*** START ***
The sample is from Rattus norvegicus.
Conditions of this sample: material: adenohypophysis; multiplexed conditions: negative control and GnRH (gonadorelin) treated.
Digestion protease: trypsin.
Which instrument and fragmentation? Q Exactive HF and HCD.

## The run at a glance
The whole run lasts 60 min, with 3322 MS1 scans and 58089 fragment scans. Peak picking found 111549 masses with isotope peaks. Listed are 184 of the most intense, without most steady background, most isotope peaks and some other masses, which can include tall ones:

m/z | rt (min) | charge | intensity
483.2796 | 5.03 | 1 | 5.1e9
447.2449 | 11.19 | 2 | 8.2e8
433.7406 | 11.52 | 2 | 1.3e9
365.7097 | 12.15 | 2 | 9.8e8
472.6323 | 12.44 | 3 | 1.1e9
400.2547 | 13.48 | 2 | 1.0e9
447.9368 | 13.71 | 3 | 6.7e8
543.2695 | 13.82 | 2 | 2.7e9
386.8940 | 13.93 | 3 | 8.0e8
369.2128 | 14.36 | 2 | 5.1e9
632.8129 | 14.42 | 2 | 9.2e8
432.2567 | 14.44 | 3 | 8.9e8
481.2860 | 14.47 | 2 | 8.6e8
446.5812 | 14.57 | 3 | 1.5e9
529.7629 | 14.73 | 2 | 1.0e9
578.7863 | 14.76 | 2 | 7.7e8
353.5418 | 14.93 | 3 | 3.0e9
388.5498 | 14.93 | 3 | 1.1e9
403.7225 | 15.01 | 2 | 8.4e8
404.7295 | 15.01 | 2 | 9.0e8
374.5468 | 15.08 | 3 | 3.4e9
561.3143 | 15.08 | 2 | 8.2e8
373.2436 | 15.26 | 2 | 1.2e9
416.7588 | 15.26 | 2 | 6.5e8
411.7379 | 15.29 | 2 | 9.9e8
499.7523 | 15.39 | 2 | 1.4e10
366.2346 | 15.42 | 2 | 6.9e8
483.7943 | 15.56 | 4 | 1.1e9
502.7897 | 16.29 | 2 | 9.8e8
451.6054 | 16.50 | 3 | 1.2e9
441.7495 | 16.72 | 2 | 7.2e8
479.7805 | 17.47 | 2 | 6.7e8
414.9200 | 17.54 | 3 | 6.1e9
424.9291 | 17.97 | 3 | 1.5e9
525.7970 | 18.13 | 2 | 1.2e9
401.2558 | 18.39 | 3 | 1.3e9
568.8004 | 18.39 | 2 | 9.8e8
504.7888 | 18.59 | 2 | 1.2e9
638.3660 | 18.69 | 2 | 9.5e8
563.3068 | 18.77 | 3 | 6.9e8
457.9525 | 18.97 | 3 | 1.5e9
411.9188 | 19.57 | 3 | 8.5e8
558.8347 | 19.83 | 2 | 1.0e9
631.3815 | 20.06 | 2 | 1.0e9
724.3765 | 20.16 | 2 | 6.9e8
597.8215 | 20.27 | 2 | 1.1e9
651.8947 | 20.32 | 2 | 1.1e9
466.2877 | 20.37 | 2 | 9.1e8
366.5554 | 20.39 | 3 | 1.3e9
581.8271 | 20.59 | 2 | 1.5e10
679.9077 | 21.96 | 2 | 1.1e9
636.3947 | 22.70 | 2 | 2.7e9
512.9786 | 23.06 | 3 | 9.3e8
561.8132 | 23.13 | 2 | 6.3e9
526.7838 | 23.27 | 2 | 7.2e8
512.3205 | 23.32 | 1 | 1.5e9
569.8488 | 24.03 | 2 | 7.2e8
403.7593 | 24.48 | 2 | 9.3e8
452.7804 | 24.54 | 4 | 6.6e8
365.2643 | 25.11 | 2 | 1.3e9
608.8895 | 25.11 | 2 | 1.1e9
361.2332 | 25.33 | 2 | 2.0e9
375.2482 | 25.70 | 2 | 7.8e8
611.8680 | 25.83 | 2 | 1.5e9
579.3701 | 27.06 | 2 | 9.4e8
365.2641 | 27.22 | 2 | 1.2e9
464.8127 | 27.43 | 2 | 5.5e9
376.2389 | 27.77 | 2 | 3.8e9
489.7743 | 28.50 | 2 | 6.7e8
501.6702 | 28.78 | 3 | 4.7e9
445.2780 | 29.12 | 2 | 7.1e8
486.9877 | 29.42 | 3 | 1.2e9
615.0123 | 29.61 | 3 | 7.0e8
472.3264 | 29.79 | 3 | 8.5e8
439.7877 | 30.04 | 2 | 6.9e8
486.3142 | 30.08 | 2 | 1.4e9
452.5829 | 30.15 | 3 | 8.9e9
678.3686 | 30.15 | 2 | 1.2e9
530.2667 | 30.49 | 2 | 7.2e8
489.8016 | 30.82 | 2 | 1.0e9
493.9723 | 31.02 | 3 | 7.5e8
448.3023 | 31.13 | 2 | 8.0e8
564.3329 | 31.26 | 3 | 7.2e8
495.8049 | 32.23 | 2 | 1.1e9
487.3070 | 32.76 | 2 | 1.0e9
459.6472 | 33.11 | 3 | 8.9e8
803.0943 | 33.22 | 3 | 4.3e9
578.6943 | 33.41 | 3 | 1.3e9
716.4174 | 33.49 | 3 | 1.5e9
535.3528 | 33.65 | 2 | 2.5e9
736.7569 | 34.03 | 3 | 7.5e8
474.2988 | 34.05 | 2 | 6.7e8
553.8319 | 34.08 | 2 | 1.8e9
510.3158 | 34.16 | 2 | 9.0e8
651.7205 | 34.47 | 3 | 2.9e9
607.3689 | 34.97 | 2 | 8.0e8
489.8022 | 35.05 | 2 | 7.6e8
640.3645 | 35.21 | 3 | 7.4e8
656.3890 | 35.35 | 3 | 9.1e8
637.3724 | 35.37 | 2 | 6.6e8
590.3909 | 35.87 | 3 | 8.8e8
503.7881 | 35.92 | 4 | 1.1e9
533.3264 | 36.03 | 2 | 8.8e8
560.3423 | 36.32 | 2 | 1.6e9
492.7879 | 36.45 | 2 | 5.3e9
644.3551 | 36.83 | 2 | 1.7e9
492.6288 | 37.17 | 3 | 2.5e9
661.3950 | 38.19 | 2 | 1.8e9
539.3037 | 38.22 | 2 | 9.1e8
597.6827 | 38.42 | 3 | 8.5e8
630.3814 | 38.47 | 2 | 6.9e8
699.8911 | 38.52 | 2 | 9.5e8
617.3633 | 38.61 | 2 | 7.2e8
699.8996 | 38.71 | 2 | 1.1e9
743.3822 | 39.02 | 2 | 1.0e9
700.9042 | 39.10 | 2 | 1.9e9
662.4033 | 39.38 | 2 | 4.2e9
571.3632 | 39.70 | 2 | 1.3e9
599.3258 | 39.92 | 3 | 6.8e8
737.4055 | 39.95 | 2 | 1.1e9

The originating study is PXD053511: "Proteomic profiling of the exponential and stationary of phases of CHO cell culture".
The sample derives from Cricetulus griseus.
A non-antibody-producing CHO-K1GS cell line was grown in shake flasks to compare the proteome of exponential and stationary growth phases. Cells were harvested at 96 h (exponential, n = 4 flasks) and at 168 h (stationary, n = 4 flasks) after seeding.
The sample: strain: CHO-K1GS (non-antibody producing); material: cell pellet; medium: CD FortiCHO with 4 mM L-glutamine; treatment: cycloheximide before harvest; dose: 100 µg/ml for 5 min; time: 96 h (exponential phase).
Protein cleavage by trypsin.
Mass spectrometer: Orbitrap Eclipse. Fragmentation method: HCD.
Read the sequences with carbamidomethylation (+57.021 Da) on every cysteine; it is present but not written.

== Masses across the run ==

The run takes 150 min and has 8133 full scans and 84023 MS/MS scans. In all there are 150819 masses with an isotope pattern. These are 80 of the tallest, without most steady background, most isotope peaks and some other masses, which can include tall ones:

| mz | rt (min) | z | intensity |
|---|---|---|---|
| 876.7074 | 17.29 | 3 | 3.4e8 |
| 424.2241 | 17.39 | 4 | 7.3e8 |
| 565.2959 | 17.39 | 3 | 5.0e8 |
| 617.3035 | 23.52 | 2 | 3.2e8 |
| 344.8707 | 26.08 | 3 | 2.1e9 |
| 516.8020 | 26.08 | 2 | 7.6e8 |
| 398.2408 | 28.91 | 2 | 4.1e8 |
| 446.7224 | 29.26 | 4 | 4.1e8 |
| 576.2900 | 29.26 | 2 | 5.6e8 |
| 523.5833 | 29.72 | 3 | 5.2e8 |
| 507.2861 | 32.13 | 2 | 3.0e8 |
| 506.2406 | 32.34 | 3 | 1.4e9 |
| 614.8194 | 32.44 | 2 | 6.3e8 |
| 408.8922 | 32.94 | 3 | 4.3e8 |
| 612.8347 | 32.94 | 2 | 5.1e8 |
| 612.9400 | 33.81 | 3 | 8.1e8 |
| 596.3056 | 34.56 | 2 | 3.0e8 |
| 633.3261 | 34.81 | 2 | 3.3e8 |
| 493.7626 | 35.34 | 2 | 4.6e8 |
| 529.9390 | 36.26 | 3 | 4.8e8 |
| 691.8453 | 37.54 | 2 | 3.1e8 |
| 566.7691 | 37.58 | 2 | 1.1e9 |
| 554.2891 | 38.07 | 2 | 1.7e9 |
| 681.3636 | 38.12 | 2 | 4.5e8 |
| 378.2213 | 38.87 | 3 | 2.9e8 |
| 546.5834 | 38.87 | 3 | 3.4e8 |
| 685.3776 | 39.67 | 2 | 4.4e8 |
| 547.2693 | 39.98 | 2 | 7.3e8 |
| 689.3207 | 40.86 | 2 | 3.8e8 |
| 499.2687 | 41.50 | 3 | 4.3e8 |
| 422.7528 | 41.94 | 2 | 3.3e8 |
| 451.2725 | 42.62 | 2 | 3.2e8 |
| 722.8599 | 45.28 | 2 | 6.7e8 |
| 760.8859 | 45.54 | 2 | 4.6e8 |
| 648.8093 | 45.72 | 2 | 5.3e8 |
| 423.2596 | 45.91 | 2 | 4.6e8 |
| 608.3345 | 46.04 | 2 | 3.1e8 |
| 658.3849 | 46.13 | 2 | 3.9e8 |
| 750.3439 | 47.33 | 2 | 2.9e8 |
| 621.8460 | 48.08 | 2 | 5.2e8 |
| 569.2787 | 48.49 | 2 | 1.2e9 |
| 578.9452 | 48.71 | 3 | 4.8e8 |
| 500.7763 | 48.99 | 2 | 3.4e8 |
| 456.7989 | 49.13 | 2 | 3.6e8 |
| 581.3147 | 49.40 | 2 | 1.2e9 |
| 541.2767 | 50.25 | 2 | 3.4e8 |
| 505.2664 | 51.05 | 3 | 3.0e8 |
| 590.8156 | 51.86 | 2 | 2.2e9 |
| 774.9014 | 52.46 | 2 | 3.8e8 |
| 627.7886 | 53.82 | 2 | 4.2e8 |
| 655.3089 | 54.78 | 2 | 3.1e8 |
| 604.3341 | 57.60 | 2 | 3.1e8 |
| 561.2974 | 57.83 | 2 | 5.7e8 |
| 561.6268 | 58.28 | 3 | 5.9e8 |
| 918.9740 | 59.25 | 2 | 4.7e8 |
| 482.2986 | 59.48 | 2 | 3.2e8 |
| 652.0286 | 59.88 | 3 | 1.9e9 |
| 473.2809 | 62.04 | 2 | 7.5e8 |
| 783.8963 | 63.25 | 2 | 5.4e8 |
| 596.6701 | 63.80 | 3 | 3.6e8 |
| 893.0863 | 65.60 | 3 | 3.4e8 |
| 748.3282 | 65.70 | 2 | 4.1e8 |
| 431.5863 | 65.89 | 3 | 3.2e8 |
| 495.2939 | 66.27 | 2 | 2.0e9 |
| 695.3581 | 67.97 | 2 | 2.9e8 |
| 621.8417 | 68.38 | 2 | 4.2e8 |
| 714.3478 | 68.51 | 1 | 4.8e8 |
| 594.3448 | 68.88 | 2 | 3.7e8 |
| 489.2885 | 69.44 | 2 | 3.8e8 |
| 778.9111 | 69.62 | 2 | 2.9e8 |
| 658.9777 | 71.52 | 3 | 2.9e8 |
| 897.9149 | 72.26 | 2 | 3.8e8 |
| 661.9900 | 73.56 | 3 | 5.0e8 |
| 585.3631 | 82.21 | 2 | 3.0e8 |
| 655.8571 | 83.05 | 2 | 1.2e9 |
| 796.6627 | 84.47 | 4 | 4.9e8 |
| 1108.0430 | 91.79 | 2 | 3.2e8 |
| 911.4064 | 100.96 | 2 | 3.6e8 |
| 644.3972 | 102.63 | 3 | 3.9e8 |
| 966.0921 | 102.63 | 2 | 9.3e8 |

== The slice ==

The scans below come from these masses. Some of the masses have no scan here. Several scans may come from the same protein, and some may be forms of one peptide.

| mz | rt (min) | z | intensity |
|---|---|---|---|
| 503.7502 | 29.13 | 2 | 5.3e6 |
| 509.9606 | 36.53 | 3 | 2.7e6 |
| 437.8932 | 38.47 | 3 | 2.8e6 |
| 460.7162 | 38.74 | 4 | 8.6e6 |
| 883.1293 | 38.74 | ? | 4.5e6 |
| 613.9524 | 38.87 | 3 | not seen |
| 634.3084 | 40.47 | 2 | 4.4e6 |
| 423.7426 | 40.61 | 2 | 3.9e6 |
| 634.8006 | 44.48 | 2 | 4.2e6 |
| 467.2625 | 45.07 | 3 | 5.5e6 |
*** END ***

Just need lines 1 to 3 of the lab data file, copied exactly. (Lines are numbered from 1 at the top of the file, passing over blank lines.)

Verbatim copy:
The sample is from Rattus norvegicus.
Conditions of this sample: material: adenohypophysis; multiplexed conditions: negative control and GnRH (gonadorelin) treated.
Digestion protease: trypsin.